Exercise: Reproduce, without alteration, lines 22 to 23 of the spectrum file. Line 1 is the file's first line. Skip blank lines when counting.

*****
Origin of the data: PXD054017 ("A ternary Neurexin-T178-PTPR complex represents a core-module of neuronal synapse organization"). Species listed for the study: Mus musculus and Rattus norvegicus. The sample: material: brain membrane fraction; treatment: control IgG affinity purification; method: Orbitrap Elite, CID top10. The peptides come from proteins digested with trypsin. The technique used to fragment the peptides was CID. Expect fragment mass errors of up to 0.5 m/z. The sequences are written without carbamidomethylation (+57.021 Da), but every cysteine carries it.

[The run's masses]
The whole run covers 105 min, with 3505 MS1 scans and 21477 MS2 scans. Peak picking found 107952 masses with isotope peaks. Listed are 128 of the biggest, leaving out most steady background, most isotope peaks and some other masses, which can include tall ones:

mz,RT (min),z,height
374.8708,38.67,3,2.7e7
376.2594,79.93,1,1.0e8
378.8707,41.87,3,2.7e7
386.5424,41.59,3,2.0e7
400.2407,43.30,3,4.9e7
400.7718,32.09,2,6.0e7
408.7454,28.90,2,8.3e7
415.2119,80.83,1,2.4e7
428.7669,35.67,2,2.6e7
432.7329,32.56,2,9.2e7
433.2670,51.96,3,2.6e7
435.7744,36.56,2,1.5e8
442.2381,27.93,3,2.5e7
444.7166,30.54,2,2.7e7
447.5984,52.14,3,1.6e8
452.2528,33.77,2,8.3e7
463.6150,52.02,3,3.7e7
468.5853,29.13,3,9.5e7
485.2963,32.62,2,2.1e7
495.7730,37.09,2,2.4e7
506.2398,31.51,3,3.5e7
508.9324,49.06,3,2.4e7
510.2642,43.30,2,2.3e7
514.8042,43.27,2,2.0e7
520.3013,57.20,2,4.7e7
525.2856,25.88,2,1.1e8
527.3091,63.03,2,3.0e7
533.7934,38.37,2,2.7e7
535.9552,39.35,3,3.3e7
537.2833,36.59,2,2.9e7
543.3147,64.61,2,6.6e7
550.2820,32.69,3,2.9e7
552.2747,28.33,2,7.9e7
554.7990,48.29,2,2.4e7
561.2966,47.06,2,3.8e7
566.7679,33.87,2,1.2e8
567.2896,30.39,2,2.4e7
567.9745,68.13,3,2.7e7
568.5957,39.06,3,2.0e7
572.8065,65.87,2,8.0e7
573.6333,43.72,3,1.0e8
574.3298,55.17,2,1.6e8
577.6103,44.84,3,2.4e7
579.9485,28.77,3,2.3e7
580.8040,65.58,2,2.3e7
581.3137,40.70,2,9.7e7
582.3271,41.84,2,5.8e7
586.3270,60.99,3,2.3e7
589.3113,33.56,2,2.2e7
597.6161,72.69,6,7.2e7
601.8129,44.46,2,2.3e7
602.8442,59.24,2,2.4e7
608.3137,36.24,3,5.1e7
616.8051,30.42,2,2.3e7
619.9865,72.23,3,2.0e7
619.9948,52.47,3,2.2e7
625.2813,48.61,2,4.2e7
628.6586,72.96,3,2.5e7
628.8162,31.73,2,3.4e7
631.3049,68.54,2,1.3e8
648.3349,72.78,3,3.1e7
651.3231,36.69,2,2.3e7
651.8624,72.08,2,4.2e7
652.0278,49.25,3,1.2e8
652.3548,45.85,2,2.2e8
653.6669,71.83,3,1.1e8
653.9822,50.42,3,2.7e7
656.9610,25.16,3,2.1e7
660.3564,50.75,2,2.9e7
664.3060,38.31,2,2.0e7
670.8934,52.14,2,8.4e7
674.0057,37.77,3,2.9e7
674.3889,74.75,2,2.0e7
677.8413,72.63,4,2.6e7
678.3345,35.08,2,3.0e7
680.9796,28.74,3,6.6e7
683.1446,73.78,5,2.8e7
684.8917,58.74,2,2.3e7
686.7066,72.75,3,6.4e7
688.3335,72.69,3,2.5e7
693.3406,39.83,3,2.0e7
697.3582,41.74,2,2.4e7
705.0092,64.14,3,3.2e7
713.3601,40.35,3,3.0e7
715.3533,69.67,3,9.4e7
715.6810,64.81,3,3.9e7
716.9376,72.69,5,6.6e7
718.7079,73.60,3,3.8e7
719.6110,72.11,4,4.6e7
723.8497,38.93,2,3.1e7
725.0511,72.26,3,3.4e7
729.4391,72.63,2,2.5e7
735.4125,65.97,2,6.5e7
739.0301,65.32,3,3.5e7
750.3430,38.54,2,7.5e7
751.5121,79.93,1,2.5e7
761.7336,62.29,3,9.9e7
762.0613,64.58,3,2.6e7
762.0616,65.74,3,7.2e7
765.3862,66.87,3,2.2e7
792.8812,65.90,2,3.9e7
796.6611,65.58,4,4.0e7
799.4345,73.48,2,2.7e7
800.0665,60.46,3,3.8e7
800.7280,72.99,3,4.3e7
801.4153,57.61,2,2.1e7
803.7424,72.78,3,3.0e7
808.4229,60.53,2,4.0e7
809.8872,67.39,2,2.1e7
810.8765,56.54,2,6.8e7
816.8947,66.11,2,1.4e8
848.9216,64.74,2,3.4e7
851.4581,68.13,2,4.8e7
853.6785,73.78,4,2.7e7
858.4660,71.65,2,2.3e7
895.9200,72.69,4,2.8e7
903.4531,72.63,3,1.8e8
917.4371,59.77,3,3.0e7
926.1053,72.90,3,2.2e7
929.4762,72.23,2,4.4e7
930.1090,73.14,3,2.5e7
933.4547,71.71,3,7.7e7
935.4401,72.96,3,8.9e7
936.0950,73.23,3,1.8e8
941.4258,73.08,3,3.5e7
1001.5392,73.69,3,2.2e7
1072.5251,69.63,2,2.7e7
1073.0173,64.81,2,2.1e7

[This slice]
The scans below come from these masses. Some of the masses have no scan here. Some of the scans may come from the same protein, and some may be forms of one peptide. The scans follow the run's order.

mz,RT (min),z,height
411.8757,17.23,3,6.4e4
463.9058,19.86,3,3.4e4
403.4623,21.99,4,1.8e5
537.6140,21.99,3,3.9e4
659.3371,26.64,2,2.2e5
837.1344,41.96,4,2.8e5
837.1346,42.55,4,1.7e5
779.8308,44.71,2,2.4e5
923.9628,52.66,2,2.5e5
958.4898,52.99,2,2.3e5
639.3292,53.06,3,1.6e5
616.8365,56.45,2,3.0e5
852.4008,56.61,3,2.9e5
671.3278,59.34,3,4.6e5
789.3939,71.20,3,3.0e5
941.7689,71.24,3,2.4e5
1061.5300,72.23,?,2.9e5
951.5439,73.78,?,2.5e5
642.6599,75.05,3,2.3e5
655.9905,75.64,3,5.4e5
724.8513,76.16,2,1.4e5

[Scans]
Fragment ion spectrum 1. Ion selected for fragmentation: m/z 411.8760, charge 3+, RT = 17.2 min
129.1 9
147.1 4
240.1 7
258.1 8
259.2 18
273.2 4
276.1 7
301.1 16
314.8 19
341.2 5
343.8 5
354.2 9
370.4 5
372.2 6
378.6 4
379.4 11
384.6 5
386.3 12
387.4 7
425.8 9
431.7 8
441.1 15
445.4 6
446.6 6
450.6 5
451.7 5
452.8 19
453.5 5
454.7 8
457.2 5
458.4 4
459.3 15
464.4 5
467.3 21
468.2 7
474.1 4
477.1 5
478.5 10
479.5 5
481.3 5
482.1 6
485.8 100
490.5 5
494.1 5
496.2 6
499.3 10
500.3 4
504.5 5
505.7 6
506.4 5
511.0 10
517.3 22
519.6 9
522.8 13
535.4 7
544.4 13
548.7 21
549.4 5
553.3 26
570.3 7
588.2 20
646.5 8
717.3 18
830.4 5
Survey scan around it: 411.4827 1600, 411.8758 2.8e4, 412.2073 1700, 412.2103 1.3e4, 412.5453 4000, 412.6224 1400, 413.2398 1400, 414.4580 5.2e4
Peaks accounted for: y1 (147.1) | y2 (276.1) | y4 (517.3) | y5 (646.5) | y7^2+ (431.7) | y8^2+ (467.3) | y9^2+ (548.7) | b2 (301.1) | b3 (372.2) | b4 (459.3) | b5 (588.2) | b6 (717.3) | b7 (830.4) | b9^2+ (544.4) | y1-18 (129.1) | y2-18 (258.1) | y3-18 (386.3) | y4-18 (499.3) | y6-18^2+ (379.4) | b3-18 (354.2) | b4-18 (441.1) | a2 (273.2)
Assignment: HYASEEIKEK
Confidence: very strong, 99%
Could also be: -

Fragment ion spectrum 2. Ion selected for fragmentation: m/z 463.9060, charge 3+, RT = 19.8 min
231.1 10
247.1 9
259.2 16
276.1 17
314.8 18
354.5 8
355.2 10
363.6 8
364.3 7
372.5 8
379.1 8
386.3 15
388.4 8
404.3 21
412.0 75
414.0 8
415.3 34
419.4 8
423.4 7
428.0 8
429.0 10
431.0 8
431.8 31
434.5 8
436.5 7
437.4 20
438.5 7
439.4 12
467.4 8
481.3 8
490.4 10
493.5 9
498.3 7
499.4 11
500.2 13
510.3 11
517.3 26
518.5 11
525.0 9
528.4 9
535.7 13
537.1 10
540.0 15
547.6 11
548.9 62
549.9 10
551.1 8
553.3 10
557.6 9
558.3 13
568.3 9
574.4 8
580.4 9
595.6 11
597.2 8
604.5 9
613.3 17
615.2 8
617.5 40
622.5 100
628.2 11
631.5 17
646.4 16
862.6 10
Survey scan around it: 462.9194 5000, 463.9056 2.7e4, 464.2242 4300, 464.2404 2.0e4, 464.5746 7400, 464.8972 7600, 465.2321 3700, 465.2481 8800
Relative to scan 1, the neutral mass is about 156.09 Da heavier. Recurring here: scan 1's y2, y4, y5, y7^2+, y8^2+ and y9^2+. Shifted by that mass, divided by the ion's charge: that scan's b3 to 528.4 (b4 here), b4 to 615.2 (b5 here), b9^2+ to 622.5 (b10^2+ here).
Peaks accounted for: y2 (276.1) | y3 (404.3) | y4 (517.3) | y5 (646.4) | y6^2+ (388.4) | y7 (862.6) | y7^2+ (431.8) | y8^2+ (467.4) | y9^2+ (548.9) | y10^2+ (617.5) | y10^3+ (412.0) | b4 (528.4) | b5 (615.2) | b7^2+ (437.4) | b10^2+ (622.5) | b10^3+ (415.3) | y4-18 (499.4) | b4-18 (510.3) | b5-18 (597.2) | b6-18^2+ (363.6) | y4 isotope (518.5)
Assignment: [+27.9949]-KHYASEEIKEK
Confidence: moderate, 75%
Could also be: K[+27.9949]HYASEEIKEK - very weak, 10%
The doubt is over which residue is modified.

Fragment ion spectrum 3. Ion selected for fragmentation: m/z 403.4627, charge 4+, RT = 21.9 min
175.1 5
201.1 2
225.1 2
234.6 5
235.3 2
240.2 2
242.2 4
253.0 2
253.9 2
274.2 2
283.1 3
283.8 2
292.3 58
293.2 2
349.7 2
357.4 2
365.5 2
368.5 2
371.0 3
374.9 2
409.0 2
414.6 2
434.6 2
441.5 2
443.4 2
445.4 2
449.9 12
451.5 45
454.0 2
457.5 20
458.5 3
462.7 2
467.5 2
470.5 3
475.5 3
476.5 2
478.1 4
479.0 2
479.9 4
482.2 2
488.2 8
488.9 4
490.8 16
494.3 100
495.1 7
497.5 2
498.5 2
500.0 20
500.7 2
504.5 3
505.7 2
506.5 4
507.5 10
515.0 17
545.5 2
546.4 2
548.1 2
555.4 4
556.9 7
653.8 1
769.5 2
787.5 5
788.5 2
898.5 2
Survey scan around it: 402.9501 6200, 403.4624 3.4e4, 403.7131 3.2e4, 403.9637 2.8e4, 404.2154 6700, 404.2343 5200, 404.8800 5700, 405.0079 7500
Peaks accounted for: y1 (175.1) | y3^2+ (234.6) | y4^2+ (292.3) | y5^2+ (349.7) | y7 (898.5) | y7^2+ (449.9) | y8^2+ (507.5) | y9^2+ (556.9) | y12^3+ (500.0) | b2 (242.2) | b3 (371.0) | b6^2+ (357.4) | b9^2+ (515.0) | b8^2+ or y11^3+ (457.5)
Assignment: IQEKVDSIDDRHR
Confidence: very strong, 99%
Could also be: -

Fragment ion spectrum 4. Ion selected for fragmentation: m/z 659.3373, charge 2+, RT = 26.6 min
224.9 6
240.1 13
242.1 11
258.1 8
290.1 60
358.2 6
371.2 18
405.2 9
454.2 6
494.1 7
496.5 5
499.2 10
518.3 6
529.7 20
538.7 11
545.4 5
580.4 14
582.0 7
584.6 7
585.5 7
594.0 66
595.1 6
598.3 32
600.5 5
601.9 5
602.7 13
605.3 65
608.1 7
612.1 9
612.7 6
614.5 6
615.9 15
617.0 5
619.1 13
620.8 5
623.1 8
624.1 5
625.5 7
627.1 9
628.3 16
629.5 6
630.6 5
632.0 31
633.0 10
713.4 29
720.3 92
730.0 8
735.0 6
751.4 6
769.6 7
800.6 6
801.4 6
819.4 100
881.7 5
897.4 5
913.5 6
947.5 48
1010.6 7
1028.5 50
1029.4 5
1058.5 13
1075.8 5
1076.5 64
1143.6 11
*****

468.5853,29.13,3,9.5e7
485.2963,32.62,2,2.1e7